The NFX Podcast

Craig Newmark on Building Craigslist, Teamwork, & The Golden Rule

Episode Summary

At NFX, we dig into network effects companies and their founding stories, so we emailed Craig Newmark, the founder of Craigslist. Craigslist is the purest example of a 2-sided network effect and has remained stronger than ever for the past 20+ years. NFX partner James Currier had a chance to sit down with Craig to talk and catch up. Craig handed over the operations of Craigslist in 2000 and is now more focused on his philanthropy, but when we catch up, we get to discuss his mental models for business and for life. Just like the product he built, his secret to success is simple - treat others the way you want to be treated and put service above all else.

Episode Transcription

James Currier:

At NFX, we dig into network effects companies and their founding stories, so I emailed Craig Newmark, the founder of Craigslist, and we had a chance to sit down to talk. Craig handed over the operations of Craigslist in 2000 and is now more focused on his philanthropy, but when we catch up, we get to discuss his mental models for business and for life. Just like the product he built, his secret to success is simple. It's enduring. It's just, treat others the way you want to be treated. With a philosophical razor of his own, Craig cuts away all the unnecessary bits, and he uses this principle to guide customer service, product design, management decisions, and more. Let's jump in for a quick chat with Craig.

James Currier (01:35):

Yeah, well, Craig, it's great to have you on the NFX podcast. You and I had a chance to meet a few years back. We went on a hike around Mount Tam with Jim Buckmaster and we were talking about the future of the world, the future of the internet,'s place in it, and it was very memorable for me. So pleased to have you here today, given your sort of full-time nerd status and representative of the sort of hobbyist and creative era of the internet. So pleased to have you here, so thanks for coming on.

Craig Newmark (02:06):
Hey, it's my pleasure, so thank you.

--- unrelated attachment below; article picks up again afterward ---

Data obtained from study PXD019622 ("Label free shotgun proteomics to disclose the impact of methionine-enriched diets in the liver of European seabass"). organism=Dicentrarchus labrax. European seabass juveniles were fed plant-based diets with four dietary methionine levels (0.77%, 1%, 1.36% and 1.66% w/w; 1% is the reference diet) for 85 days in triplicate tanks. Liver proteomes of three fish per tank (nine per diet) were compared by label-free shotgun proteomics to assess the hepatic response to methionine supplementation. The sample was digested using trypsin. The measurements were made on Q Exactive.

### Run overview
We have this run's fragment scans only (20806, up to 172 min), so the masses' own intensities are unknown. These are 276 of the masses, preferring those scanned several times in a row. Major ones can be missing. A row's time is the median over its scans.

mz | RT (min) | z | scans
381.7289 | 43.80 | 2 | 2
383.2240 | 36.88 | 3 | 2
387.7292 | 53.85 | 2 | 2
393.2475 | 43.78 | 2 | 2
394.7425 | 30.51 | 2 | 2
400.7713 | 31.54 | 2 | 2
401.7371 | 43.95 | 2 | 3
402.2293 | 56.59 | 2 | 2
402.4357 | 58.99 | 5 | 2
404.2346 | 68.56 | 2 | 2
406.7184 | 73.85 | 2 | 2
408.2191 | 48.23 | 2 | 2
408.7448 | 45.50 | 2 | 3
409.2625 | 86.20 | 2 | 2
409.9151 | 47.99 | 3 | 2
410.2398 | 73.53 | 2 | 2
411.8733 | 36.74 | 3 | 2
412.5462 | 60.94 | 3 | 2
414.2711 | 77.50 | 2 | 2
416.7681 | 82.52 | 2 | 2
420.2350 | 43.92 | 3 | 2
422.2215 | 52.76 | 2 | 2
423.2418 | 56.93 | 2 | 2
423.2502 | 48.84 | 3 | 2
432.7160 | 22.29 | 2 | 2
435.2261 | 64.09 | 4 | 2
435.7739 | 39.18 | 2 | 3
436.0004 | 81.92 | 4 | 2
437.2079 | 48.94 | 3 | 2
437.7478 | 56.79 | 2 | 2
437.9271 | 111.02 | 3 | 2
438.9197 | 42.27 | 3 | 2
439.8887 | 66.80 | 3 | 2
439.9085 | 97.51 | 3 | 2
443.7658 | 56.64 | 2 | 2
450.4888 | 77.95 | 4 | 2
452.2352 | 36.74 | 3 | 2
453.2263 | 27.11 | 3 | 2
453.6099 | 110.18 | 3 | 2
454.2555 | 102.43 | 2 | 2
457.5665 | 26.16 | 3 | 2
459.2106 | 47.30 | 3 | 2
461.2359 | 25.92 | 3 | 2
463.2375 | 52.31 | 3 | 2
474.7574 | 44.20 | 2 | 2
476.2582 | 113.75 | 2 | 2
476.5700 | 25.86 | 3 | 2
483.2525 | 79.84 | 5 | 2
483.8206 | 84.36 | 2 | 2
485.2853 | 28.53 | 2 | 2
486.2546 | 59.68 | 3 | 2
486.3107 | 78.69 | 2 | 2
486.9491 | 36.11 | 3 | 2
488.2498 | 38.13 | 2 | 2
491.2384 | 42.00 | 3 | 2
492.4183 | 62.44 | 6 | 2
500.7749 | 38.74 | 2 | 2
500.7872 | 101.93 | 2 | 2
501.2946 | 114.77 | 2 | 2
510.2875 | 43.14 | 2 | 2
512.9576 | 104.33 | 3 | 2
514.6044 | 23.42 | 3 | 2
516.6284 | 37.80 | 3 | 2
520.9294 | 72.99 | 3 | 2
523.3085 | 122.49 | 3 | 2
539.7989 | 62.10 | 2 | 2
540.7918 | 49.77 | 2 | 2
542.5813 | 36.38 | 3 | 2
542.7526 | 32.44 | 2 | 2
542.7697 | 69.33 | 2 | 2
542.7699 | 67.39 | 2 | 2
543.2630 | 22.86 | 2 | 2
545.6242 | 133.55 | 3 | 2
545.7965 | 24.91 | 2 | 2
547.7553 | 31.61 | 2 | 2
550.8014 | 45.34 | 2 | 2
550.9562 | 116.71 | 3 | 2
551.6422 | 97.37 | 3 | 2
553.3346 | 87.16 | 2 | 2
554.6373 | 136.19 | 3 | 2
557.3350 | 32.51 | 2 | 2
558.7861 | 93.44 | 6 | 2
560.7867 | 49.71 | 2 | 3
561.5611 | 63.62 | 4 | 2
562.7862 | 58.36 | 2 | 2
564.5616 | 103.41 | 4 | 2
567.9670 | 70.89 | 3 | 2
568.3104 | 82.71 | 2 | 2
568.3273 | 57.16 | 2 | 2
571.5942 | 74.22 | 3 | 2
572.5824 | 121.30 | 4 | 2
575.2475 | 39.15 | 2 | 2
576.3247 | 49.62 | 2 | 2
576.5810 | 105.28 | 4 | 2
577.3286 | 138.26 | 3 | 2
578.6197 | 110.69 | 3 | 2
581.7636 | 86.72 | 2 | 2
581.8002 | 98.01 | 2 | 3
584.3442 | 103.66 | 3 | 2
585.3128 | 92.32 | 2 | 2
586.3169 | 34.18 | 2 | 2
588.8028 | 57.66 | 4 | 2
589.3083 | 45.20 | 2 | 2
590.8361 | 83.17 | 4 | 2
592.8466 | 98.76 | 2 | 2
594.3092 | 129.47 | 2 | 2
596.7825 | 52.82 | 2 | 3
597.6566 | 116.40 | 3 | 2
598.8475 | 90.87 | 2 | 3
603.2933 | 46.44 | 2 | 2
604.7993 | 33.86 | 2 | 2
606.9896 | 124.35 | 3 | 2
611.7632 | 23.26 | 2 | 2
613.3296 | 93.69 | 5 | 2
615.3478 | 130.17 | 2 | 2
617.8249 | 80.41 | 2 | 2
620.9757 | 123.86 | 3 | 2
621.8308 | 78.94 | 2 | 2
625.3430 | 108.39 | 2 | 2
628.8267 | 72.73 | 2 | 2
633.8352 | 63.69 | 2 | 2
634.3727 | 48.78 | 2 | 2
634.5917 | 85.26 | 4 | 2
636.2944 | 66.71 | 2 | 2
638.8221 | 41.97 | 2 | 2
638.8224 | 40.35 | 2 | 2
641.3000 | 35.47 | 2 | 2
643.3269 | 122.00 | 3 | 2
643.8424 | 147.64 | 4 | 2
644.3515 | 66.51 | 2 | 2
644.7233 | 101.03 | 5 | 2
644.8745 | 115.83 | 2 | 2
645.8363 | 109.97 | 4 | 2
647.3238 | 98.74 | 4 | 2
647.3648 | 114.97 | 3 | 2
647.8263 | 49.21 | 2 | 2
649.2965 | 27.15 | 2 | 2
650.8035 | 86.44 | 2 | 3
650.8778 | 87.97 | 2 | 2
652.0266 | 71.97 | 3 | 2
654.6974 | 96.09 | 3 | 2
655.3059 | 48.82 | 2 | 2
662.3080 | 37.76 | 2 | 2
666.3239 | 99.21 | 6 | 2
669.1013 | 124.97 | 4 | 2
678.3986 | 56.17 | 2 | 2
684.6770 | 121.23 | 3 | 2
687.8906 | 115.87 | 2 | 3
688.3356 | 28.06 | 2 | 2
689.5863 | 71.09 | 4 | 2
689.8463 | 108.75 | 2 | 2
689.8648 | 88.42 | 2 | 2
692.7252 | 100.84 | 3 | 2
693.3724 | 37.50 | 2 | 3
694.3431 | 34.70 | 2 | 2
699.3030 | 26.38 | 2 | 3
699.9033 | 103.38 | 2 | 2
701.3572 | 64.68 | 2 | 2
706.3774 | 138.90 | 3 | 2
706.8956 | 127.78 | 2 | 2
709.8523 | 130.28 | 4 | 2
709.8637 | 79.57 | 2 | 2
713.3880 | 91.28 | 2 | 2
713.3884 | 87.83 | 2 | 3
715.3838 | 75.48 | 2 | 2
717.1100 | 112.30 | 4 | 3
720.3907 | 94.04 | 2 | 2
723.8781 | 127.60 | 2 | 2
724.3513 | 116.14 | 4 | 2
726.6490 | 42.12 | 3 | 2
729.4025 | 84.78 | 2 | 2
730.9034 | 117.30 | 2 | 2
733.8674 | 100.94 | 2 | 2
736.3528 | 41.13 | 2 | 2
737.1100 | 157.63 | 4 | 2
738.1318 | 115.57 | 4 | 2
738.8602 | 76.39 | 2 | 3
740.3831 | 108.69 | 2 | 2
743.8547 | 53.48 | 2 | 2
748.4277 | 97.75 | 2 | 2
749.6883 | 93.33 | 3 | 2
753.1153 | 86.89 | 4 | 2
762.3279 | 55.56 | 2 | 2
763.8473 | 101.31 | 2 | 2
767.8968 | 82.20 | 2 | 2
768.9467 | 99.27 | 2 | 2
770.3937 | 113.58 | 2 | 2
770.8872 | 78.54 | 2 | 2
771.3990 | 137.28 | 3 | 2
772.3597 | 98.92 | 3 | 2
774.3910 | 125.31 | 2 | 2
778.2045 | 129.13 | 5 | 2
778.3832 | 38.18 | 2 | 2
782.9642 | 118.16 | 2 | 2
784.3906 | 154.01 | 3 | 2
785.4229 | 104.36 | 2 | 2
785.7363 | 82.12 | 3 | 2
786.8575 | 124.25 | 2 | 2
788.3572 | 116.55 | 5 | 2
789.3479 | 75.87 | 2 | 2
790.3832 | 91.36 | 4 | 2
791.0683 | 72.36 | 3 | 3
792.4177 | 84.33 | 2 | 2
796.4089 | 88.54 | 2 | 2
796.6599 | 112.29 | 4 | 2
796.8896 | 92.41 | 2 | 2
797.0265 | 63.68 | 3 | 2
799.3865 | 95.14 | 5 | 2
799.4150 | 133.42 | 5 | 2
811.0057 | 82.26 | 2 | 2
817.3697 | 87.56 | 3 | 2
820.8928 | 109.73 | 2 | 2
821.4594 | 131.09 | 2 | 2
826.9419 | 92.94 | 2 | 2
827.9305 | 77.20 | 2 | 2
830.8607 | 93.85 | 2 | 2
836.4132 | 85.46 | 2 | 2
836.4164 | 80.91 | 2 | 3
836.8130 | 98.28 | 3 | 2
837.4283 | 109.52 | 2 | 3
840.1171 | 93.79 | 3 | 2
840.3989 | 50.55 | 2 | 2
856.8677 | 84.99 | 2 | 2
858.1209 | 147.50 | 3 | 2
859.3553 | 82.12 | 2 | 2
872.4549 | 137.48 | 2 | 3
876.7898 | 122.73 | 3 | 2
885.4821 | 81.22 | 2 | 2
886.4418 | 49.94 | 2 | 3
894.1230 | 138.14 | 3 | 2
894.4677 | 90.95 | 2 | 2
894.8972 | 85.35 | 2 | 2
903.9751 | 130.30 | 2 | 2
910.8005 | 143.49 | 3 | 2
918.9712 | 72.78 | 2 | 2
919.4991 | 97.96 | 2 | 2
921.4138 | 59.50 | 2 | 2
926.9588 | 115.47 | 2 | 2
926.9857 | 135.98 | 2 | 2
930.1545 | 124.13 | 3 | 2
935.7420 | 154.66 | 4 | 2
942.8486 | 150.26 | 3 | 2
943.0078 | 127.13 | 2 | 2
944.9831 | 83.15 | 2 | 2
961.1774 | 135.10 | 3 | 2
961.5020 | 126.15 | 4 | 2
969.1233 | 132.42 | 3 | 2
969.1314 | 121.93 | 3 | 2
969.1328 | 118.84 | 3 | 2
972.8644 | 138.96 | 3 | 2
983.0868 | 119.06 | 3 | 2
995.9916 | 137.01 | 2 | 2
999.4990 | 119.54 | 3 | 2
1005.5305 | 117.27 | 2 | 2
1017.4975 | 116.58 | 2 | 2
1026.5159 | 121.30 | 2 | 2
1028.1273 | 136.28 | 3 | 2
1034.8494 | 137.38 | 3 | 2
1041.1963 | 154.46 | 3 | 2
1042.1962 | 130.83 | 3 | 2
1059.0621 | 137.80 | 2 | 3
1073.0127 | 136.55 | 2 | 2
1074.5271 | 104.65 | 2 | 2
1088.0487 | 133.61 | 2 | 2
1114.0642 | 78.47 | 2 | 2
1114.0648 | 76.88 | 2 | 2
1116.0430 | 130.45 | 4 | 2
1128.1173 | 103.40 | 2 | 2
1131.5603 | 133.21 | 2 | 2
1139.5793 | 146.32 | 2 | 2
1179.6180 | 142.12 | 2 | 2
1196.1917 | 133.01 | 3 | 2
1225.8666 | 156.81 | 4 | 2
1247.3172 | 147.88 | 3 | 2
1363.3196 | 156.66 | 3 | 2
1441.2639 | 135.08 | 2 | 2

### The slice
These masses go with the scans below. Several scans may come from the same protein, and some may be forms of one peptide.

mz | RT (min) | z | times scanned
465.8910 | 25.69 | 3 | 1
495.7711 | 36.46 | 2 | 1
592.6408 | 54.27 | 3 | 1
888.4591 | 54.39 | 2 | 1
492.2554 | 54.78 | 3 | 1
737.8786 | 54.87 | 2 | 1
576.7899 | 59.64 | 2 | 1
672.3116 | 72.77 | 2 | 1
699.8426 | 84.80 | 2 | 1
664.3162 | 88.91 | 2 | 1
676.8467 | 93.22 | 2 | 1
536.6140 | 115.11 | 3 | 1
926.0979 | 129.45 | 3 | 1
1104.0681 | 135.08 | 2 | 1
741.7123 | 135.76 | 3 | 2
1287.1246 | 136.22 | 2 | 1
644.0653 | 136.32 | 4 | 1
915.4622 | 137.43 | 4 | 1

James Currier (02:08):

It's the case that everybody knows about It's one of the great marketplaces in the world, one of the great companies with network effects. Certainly as NFX, we focus on network effects all the time, but almost more importantly, of course, it is really a piece of cultural fabric for the United States and many parts of the world. It has set up connections between hundreds of millions of people over the years, and is really part of how we live our lives.

James Currier (02:38):

While that has become a calling card for you in a way, you gave up a management of that back in 2000, 5 years into the journey, and you've been focusing on philanthropy and other good works in the community since then. Because while they know Craigslist already, they might not know you, and having heard your story from beginning to end might help them understand your way of thinking, and then we can get to your mental models and how you think about a service mindset and how you think about philanthropy in the future of our world, because I think that's going to be very fascinating to people as well.

James Currier (03:13):
I guess let's put you in time and place now. You live in San Francisco. You're how old now? 65?

Craig Newmark (03:20): 67.

James Currier (03:20):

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67 years old, so you were 42 when you started your email newsletter. Can you bring us back to how that

started for you, just to set us?

Craig Newmark (03:29):

I had just recently taken kind of a job in the emerging dotcom industry. '95 is when it all began. I wanted to connect with my community more, so I started a very simple CC list about arts and technology events. I tried that and that worked out pretty well. People wanted more and I listened and did more.

James Currier (03:53):
Got it, so it started as an email list to your friends.

Craig Newmark (03:56):
Not even an email list. It was strictly a CC list.

James Currier (04:00):
CC list, and it just kept getting bigger and bigger. Then it added apartment listings, that people said,

"Hey, Craig, could you tell everyone on the list that I've got my apartment for rent?"

Craig Newmark (04:09):
I actually asked people to announce that, because at that point, that's when we started to see a

apartment shortage in San Francisco.

James Currier (04:17):